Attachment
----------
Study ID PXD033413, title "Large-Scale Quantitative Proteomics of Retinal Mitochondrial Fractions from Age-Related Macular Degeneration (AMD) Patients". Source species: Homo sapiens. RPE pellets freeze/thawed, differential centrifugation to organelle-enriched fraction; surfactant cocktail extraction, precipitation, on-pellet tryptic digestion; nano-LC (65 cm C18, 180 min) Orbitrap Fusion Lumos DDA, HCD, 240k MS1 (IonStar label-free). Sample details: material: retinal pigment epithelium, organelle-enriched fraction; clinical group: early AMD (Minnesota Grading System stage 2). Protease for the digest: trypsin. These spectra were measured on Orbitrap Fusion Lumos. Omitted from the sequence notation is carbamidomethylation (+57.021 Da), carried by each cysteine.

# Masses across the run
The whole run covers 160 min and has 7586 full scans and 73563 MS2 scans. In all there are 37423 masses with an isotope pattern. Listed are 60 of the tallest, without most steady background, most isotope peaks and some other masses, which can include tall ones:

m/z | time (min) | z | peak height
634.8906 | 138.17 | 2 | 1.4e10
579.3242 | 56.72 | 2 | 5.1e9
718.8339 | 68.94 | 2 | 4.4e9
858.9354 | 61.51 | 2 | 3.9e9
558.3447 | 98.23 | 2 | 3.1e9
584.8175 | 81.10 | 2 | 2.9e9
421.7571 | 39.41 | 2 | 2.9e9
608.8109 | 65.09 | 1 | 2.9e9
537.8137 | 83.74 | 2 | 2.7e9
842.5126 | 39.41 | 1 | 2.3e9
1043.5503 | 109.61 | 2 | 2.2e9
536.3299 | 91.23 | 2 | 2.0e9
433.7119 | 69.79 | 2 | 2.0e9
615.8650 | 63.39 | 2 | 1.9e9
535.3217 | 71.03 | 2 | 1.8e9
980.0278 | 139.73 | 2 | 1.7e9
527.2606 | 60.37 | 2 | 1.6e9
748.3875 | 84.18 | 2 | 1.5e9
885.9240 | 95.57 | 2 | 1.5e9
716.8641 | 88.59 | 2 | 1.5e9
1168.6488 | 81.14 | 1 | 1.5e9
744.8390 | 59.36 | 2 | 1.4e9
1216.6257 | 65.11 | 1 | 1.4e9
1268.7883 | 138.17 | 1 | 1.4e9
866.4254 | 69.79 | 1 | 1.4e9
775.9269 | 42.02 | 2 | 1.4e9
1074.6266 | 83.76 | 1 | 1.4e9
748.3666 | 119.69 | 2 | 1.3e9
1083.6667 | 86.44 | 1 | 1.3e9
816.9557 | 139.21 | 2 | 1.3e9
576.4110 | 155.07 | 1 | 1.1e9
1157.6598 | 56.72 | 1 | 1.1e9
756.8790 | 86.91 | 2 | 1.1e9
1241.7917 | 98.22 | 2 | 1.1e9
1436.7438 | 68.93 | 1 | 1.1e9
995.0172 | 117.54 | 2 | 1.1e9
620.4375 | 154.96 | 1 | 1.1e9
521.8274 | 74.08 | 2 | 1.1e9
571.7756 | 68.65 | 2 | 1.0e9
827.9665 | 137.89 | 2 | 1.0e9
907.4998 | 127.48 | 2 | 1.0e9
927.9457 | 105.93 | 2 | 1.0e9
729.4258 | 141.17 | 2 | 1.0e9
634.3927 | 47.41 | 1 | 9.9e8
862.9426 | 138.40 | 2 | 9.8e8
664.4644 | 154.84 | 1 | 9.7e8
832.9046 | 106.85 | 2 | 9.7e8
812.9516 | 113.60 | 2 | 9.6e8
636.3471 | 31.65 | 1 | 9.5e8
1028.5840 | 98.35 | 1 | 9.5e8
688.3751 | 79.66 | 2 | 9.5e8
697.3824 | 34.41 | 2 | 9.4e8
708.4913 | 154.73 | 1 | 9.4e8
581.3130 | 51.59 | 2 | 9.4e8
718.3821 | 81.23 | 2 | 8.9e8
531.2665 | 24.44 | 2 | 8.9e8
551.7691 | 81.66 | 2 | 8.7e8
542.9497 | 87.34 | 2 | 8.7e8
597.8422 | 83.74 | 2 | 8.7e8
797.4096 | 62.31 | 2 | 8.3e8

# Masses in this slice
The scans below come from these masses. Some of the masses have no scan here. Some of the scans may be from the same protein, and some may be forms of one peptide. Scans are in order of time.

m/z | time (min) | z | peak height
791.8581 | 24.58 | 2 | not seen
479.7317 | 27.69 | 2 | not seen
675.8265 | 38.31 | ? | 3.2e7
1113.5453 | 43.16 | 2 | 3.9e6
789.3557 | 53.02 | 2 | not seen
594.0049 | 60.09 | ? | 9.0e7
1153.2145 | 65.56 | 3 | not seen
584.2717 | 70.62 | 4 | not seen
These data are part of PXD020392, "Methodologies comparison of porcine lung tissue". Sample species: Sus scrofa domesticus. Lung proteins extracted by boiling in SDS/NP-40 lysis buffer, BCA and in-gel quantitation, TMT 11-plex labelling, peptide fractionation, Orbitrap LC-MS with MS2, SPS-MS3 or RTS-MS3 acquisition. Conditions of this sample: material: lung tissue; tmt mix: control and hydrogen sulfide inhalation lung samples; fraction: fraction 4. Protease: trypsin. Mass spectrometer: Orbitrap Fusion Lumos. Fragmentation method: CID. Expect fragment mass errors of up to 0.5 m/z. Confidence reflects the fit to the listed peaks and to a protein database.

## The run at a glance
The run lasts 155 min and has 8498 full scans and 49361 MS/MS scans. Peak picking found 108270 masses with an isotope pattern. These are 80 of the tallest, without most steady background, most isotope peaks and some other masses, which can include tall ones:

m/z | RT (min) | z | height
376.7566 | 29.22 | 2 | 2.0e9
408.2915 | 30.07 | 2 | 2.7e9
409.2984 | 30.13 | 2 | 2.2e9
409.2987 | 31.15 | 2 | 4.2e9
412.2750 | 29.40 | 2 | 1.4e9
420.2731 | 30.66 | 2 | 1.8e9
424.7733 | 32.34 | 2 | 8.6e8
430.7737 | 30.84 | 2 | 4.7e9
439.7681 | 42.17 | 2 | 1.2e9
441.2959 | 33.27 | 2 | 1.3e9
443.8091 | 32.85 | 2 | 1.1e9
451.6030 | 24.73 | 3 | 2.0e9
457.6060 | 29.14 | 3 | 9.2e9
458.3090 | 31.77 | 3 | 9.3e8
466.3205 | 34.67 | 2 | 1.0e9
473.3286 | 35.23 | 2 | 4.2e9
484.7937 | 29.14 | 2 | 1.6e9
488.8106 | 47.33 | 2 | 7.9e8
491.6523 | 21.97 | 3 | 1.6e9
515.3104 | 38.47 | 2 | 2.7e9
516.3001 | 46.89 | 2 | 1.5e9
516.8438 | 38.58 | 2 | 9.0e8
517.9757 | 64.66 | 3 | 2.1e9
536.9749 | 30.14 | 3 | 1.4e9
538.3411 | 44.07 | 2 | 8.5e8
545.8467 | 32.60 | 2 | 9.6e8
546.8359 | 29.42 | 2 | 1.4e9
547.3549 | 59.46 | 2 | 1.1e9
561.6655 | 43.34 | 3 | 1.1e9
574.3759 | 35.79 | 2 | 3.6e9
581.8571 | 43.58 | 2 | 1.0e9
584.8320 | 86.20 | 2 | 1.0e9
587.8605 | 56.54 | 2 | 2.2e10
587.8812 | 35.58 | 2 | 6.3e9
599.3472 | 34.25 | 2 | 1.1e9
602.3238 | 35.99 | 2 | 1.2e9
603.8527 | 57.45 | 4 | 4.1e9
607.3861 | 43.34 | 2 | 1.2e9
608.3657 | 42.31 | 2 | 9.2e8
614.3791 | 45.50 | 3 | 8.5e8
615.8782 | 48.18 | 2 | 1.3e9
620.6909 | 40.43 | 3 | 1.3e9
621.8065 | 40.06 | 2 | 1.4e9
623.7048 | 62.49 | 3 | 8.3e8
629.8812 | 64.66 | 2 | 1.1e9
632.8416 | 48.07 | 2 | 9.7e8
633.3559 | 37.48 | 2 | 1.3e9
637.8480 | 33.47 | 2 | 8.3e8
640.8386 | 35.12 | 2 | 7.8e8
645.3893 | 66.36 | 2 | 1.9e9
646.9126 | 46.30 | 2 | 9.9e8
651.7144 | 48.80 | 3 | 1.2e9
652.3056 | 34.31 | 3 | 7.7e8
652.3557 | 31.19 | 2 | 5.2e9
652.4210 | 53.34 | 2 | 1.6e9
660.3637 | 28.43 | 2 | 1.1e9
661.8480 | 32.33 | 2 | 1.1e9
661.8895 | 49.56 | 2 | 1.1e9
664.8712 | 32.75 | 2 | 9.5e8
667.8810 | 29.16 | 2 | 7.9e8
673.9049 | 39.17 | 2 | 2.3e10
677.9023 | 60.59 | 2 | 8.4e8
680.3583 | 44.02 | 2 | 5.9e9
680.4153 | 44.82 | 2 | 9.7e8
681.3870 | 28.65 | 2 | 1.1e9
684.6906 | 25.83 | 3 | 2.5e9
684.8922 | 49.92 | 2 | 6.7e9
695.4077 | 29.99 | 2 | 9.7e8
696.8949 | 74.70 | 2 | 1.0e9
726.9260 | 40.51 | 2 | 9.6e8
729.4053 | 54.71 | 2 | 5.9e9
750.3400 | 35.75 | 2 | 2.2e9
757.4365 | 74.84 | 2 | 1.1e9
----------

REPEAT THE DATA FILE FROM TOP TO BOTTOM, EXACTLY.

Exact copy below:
Study ID PXD033413, title "Large-Scale Quantitative Proteomics of Retinal Mitochondrial Fractions from Age-Related Macular Degeneration (AMD) Patients". Source species: Homo sapiens. RPE pellets freeze/thawed, differential centrifugation to organelle-enriched fraction; surfactant cocktail extraction, precipitation, on-pellet tryptic digestion; nano-LC (65 cm C18, 180 min) Orbitrap Fusion Lumos DDA, HCD, 240k MS1 (IonStar label-free). Sample details: material: retinal pigment epithelium, organelle-enriched fraction; clinical group: early AMD (Minnesota Grading System stage 2). Protease for the digest: trypsin. These spectra were measured on Orbitrap Fusion Lumos. Omitted from the sequence notation is carbamidomethylation (+57.021 Da), carried by each cysteine.

# Masses across the run
The whole run covers 160 min and has 7586 full scans and 73563 MS2 scans. In all there are 37423 masses with an isotope pattern. Listed are 60 of the tallest, without most steady background, most isotope peaks and some other masses, which can include tall ones:

m/z | time (min) | z | peak height
634.8906 | 138.17 | 2 | 1.4e10
579.3242 | 56.72 | 2 | 5.1e9
718.8339 | 68.94 | 2 | 4.4e9
858.9354 | 61.51 | 2 | 3.9e9
558.3447 | 98.23 | 2 | 3.1e9
584.8175 | 81.10 | 2 | 2.9e9
421.7571 | 39.41 | 2 | 2.9e9
608.8109 | 65.09 | 1 | 2.9e9
537.8137 | 83.74 | 2 | 2.7e9
842.5126 | 39.41 | 1 | 2.3e9
1043.5503 | 109.61 | 2 | 2.2e9
536.3299 | 91.23 | 2 | 2.0e9
433.7119 | 69.79 | 2 | 2.0e9
615.8650 | 63.39 | 2 | 1.9e9
535.3217 | 71.03 | 2 | 1.8e9
980.0278 | 139.73 | 2 | 1.7e9
527.2606 | 60.37 | 2 | 1.6e9
748.3875 | 84.18 | 2 | 1.5e9
885.9240 | 95.57 | 2 | 1.5e9
716.8641 | 88.59 | 2 | 1.5e9
1168.6488 | 81.14 | 1 | 1.5e9
744.8390 | 59.36 | 2 | 1.4e9
1216.6257 | 65.11 | 1 | 1.4e9
1268.7883 | 138.17 | 1 | 1.4e9
866.4254 | 69.79 | 1 | 1.4e9
775.9269 | 42.02 | 2 | 1.4e9
1074.6266 | 83.76 | 1 | 1.4e9
748.3666 | 119.69 | 2 | 1.3e9
1083.6667 | 86.44 | 1 | 1.3e9
816.9557 | 139.21 | 2 | 1.3e9
576.4110 | 155.07 | 1 | 1.1e9
1157.6598 | 56.72 | 1 | 1.1e9
756.8790 | 86.91 | 2 | 1.1e9
1241.7917 | 98.22 | 2 | 1.1e9
1436.7438 | 68.93 | 1 | 1.1e9
995.0172 | 117.54 | 2 | 1.1e9
620.4375 | 154.96 | 1 | 1.1e9
521.8274 | 74.08 | 2 | 1.1e9
571.7756 | 68.65 | 2 | 1.0e9
827.9665 | 137.89 | 2 | 1.0e9
907.4998 | 127.48 | 2 | 1.0e9
927.9457 | 105.93 | 2 | 1.0e9
729.4258 | 141.17 | 2 | 1.0e9
634.3927 | 47.41 | 1 | 9.9e8
862.9426 | 138.40 | 2 | 9.8e8
664.4644 | 154.84 | 1 | 9.7e8
832.9046 | 106.85 | 2 | 9.7e8
812.9516 | 113.60 | 2 | 9.6e8
636.3471 | 31.65 | 1 | 9.5e8
1028.5840 | 98.35 | 1 | 9.5e8
688.3751 | 79.66 | 2 | 9.5e8
697.3824 | 34.41 | 2 | 9.4e8
708.4913 | 154.73 | 1 | 9.4e8
581.3130 | 51.59 | 2 | 9.4e8
718.3821 | 81.23 | 2 | 8.9e8
531.2665 | 24.44 | 2 | 8.9e8
551.7691 | 81.66 | 2 | 8.7e8
542.9497 | 87.34 | 2 | 8.7e8
597.8422 | 83.74 | 2 | 8.7e8
797.4096 | 62.31 | 2 | 8.3e8

# Masses in this slice
The scans below come from these masses. Some of the masses have no scan here. Some of the scans may be from the same protein, and some may be forms of one peptide. Scans are in order of time.

m/z | time (min) | z | peak height
791.8581 | 24.58 | 2 | not seen
479.7317 | 27.69 | 2 | not seen
675.8265 | 38.31 | ? | 3.2e7
1113.5453 | 43.16 | 2 | 3.9e6
789.3557 | 53.02 | 2 | not seen
594.0049 | 60.09 | ? | 9.0e7
1153.2145 | 65.56 | 3 | not seen
584.2717 | 70.62 | 4 | not seen
These data are part of PXD020392, "Methodologies comparison of porcine lung tissue". Sample species: Sus scrofa domesticus. Lung proteins extracted by boiling in SDS/NP-40 lysis buffer, BCA and in-gel quantitation, TMT 11-plex labelling, peptide fractionation, Orbitrap LC-MS with MS2, SPS-MS3 or RTS-MS3 acquisition. Conditions of this sample: material: lung tissue; tmt mix: control and hydrogen sulfide inhalation lung samples; fraction: fraction 4. Protease: trypsin. Mass spectrometer: Orbitrap Fusion Lumos. Fragmentation method: CID. Expect fragment mass errors of up to 0.5 m/z. Confidence reflects the fit to the listed peaks and to a protein database.

## The run at a glance
The run lasts 155 min and has 8498 full scans and 49361 MS/MS scans. Peak picking found 108270 masses with an isotope pattern. These are 80 of the tallest, without most steady background, most isotope peaks and some other masses, which can include tall ones:

m/z | RT (min) | z | height
376.7566 | 29.22 | 2 | 2.0e9
408.2915 | 30.07 | 2 | 2.7e9
409.2984 | 30.13 | 2 | 2.2e9
409.2987 | 31.15 | 2 | 4.2e9
412.2750 | 29.40 | 2 | 1.4e9
420.2731 | 30.66 | 2 | 1.8e9
424.7733 | 32.34 | 2 | 8.6e8
430.7737 | 30.84 | 2 | 4.7e9
439.7681 | 42.17 | 2 | 1.2e9
441.2959 | 33.27 | 2 | 1.3e9
443.8091 | 32.85 | 2 | 1.1e9
451.6030 | 24.73 | 3 | 2.0e9
457.6060 | 29.14 | 3 | 9.2e9
458.3090 | 31.77 | 3 | 9.3e8
466.3205 | 34.67 | 2 | 1.0e9
473.3286 | 35.23 | 2 | 4.2e9
484.7937 | 29.14 | 2 | 1.6e9
488.8106 | 47.33 | 2 | 7.9e8
491.6523 | 21.97 | 3 | 1.6e9
515.3104 | 38.47 | 2 | 2.7e9
516.3001 | 46.89 | 2 | 1.5e9
516.8438 | 38.58 | 2 | 9.0e8
517.9757 | 64.66 | 3 | 2.1e9
536.9749 | 30.14 | 3 | 1.4e9
538.3411 | 44.07 | 2 | 8.5e8
545.8467 | 32.60 | 2 | 9.6e8
546.8359 | 29.42 | 2 | 1.4e9
547.3549 | 59.46 | 2 | 1.1e9
561.6655 | 43.34 | 3 | 1.1e9
574.3759 | 35.79 | 2 | 3.6e9
581.8571 | 43.58 | 2 | 1.0e9
584.8320 | 86.20 | 2 | 1.0e9
587.8605 | 56.54 | 2 | 2.2e10
587.8812 | 35.58 | 2 | 6.3e9
599.3472 | 34.25 | 2 | 1.1e9
602.3238 | 35.99 | 2 | 1.2e9
603.8527 | 57.45 | 4 | 4.1e9
607.3861 | 43.34 | 2 | 1.2e9
608.3657 | 42.31 | 2 | 9.2e8
614.3791 | 45.50 | 3 | 8.5e8
615.8782 | 48.18 | 2 | 1.3e9
620.6909 | 40.43 | 3 | 1.3e9
621.8065 | 40.06 | 2 | 1.4e9
623.7048 | 62.49 | 3 | 8.3e8
629.8812 | 64.66 | 2 | 1.1e9
632.8416 | 48.07 | 2 | 9.7e8
633.3559 | 37.48 | 2 | 1.3e9
637.8480 | 33.47 | 2 | 8.3e8
640.8386 | 35.12 | 2 | 7.8e8
645.3893 | 66.36 | 2 | 1.9e9
646.9126 | 46.30 | 2 | 9.9e8
651.7144 | 48.80 | 3 | 1.2e9
652.3056 | 34.31 | 3 | 7.7e8
652.3557 | 31.19 | 2 | 5.2e9
652.4210 | 53.34 | 2 | 1.6e9
660.3637 | 28.43 | 2 | 1.1e9
661.8480 | 32.33 | 2 | 1.1e9
661.8895 | 49.56 | 2 | 1.1e9
664.8712 | 32.75 | 2 | 9.5e8
667.8810 | 29.16 | 2 | 7.9e8
673.9049 | 39.17 | 2 | 2.3e10
677.9023 | 60.59 | 2 | 8.4e8
680.3583 | 44.02 | 2 | 5.9e9
680.4153 | 44.82 | 2 | 9.7e8
681.3870 | 28.65 | 2 | 1.1e9
684.6906 | 25.83 | 3 | 2.5e9
684.8922 | 49.92 | 2 | 6.7e9
695.4077 | 29.99 | 2 | 9.7e8
696.8949 | 74.70 | 2 | 1.0e9
726.9260 | 40.51 | 2 | 9.6e8
729.4053 | 54.71 | 2 | 5.9e9
750.3400 | 35.75 | 2 | 2.2e9
757.4365 | 74.84 | 2 | 1.1e9